While wearing safety gear never hurts, it’s still possible to suffer from a traumatic brain injury even if you have a helmet on. Motorcycle helmets are designed to bear the brunt of the damage during an accident, but in severe accidents they may not be able to absorb all the force of slamming head-first into a hard surface.
After a motorcycle accident, there’s a good chance that you’ll be evaluated in urgent care for potential broken bones. In a traumatic accident, bones can crack, split, or even shatter. In motorcycle accidents, broken bones and other internal injuries can happen not just from the impact of the car itself, but from flying and hitting the roadway or having your motorcycle land on top of you.
While bones can repair themselves over time (with some help from the medical profession), a broken bone can leave patients with long-term consequences. You may end up with temporary or permanent pins, rods, and screws embedded in your body; you may need surgeries to remove bone chips and reset shattered bones that cannot be re-aligned externally; your bones may fail to knit properly, or may grow back in an incorrect alignment. If your vertebrae, the bones that protect your delicate spinal column, are damaged, you may suffer from long-term pain or disability as bone defects deform your discs (the fluid-filled sacs that separate one vertebra from another) or press against your nerves.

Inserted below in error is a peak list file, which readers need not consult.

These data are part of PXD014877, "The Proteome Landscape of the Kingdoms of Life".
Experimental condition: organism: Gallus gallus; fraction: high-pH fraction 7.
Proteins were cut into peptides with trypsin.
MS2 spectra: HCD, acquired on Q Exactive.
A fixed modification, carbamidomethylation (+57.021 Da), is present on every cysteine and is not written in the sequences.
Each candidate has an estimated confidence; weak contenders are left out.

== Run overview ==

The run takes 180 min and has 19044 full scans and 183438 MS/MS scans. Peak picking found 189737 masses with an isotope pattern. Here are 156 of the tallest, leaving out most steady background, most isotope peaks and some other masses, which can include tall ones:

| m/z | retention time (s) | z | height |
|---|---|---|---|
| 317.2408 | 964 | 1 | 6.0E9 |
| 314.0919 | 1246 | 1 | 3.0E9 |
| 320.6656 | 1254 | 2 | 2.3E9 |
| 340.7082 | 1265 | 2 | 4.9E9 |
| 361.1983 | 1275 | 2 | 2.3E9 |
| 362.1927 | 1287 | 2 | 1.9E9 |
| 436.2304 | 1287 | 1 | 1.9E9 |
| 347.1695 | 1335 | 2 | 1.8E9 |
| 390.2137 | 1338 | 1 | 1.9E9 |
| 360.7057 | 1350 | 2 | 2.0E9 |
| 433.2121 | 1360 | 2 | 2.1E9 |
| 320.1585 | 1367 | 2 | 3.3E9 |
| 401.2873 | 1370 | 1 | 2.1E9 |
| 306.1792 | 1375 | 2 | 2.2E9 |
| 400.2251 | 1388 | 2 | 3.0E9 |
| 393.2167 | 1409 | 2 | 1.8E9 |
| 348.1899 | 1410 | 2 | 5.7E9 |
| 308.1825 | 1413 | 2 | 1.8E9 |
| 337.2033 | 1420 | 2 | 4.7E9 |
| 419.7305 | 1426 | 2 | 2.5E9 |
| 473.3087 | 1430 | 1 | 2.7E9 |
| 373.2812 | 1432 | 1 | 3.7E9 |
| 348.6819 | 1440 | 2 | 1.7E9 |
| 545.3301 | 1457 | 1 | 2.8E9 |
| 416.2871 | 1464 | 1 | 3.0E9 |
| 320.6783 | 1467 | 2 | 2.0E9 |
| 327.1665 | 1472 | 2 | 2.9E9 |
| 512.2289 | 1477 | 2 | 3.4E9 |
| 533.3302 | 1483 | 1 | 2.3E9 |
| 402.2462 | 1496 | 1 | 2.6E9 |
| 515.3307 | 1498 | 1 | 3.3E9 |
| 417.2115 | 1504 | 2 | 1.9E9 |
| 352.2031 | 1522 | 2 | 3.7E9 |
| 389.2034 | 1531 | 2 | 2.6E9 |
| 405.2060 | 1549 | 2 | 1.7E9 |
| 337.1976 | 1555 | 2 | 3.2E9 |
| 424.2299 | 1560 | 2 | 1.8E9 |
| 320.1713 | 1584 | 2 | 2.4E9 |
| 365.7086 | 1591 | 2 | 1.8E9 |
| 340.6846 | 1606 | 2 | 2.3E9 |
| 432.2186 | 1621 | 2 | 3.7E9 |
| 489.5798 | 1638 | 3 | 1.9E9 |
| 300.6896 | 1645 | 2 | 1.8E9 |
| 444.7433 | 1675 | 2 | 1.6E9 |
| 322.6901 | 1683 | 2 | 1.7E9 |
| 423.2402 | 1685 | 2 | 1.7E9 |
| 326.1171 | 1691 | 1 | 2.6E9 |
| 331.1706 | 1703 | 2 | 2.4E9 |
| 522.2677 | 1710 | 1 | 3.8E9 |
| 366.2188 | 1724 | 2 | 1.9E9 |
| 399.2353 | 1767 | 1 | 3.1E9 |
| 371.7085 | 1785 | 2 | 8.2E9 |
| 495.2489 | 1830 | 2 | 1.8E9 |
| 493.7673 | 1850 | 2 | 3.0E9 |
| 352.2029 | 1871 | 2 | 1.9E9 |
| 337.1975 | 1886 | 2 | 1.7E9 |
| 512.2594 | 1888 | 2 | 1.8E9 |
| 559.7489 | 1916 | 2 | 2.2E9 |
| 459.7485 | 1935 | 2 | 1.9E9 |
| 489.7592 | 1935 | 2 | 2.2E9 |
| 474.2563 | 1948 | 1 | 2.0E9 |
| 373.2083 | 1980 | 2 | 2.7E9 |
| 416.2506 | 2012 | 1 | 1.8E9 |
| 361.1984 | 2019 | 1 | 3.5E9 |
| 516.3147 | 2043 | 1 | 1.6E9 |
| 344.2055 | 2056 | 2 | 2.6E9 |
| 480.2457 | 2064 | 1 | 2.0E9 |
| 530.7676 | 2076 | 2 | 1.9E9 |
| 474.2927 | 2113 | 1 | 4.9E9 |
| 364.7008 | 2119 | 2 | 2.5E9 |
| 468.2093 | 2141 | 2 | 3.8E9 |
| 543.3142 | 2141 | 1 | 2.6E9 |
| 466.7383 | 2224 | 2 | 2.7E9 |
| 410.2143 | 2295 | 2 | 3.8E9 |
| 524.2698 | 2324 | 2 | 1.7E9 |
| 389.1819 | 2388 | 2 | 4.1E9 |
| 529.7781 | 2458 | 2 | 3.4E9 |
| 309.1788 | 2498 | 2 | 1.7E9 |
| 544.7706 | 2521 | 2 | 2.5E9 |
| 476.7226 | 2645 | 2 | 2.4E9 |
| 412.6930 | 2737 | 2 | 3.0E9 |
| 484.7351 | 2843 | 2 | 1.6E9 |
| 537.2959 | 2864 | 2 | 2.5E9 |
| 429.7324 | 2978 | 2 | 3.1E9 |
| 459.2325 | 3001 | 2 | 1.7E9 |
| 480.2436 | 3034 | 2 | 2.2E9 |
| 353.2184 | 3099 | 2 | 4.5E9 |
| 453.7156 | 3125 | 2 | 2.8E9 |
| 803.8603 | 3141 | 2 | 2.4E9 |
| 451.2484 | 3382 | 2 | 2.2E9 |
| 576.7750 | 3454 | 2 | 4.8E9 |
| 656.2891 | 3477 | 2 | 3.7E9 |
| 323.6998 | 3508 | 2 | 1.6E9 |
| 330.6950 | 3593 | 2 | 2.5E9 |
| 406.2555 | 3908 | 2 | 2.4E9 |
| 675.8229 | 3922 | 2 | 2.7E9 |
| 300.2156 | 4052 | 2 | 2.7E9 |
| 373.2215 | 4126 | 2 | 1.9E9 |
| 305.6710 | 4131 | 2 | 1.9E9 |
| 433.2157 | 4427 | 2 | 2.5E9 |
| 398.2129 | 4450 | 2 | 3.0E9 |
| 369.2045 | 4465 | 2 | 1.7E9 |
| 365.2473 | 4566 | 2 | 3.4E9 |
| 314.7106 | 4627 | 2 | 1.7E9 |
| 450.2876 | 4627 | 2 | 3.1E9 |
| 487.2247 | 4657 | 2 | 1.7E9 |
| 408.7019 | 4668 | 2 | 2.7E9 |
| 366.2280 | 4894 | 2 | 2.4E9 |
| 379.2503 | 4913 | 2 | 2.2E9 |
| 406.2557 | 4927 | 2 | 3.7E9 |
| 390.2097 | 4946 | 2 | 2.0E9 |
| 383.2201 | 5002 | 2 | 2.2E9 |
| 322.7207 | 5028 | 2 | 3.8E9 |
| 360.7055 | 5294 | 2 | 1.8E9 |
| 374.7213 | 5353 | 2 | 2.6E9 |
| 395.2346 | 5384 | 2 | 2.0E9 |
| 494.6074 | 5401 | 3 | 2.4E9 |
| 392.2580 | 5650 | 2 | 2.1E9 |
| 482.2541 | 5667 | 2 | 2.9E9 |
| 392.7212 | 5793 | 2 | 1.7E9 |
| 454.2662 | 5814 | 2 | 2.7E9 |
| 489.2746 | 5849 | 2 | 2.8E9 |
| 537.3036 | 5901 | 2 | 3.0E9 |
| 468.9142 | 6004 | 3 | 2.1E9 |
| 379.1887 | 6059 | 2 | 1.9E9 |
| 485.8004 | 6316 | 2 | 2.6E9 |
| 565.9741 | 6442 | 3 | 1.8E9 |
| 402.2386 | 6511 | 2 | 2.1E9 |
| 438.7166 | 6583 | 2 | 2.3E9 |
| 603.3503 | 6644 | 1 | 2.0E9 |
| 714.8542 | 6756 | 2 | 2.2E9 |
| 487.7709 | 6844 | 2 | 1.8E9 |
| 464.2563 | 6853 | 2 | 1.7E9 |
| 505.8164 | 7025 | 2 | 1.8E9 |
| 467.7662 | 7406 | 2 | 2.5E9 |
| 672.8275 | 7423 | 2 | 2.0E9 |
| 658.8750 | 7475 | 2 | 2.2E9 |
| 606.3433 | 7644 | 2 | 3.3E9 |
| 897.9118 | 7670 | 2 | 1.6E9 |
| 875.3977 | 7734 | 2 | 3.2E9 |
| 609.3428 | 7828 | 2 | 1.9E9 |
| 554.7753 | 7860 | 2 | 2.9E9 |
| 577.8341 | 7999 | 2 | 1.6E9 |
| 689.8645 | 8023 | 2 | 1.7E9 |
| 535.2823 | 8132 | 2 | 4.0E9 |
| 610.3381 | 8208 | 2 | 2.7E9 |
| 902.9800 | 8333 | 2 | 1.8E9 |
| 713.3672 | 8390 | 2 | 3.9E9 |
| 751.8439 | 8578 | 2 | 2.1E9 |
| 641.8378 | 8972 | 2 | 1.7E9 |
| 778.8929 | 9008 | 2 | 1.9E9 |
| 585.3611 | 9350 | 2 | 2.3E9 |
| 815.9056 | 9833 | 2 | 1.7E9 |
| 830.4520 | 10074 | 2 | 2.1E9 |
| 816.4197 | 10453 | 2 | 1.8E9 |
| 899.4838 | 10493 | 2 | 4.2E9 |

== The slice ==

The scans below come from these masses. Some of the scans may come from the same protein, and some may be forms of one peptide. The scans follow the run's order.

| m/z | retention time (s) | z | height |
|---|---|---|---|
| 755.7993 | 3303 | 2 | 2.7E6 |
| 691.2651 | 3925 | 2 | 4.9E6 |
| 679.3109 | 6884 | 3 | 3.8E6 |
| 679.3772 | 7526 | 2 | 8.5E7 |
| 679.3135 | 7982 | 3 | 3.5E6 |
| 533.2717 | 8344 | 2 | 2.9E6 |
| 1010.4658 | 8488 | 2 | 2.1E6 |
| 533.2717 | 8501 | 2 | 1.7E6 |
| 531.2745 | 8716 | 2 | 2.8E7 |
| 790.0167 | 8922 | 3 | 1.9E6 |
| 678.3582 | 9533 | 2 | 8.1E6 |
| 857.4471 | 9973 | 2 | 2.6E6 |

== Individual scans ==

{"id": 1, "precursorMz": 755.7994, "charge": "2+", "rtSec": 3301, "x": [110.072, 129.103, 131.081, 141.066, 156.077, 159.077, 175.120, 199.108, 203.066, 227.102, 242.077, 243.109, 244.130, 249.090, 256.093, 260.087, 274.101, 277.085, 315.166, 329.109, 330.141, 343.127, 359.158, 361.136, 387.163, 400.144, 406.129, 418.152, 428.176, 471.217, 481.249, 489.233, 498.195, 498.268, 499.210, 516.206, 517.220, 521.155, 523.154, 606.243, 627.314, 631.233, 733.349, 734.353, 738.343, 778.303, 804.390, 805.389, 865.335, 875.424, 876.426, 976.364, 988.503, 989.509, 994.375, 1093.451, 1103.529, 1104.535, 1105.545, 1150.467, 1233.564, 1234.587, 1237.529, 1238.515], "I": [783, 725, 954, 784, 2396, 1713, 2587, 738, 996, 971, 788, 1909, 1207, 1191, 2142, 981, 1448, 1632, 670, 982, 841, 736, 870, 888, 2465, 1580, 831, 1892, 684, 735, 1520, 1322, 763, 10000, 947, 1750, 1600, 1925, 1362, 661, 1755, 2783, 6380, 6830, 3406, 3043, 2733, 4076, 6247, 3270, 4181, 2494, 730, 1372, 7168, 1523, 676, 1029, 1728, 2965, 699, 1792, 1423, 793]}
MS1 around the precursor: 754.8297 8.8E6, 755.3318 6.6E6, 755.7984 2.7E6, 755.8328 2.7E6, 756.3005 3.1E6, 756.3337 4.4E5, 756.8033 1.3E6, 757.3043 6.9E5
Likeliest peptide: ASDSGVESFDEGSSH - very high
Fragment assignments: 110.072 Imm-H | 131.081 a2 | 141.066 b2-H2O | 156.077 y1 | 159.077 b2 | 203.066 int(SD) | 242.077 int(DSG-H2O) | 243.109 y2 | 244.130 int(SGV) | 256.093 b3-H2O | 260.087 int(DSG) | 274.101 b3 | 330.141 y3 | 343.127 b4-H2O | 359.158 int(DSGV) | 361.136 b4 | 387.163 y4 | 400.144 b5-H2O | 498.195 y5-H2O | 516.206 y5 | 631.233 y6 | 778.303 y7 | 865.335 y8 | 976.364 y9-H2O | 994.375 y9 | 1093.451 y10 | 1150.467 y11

Arm, Hand & Finger Injuries
Unfortunately, it’s a common reflex for motorcyclists to extend their arms and hands when bracing for a fall after a collision. This rarely ends well for a motorcyclist, as the likelihood that this action will prevent any damage is very small. Common arm injuries include broken radius or ulna bones (the long bones in the forearm). There are also dozens of small bones in the hand that can be easily broken in a collision.
There are many advanced types of hand and arm protection that can make a big difference in the extent of injuries from a motorcycle accident. Palm sliders prevent the motorcyclist from “gripping” the road during a fall. This alleviates the amount of pressure on the arms by allowing the body to slide against the pavement, reducing the chances of serious injury. Heavy duty gloves can also improve the protection around the hands and fingers, reducing the likelihood of a serious injury.
Soft Tissue Injuries
Your soft tissues are your muscles, tendons, cartilage, blood vessels, skin, fat, and other tissues that connect, support, and surround your bones and organs. While these tissues have some ability to heal themselves, after a severe motorcycle accident, chances are good that you will be dealing with some soft tissue injuries.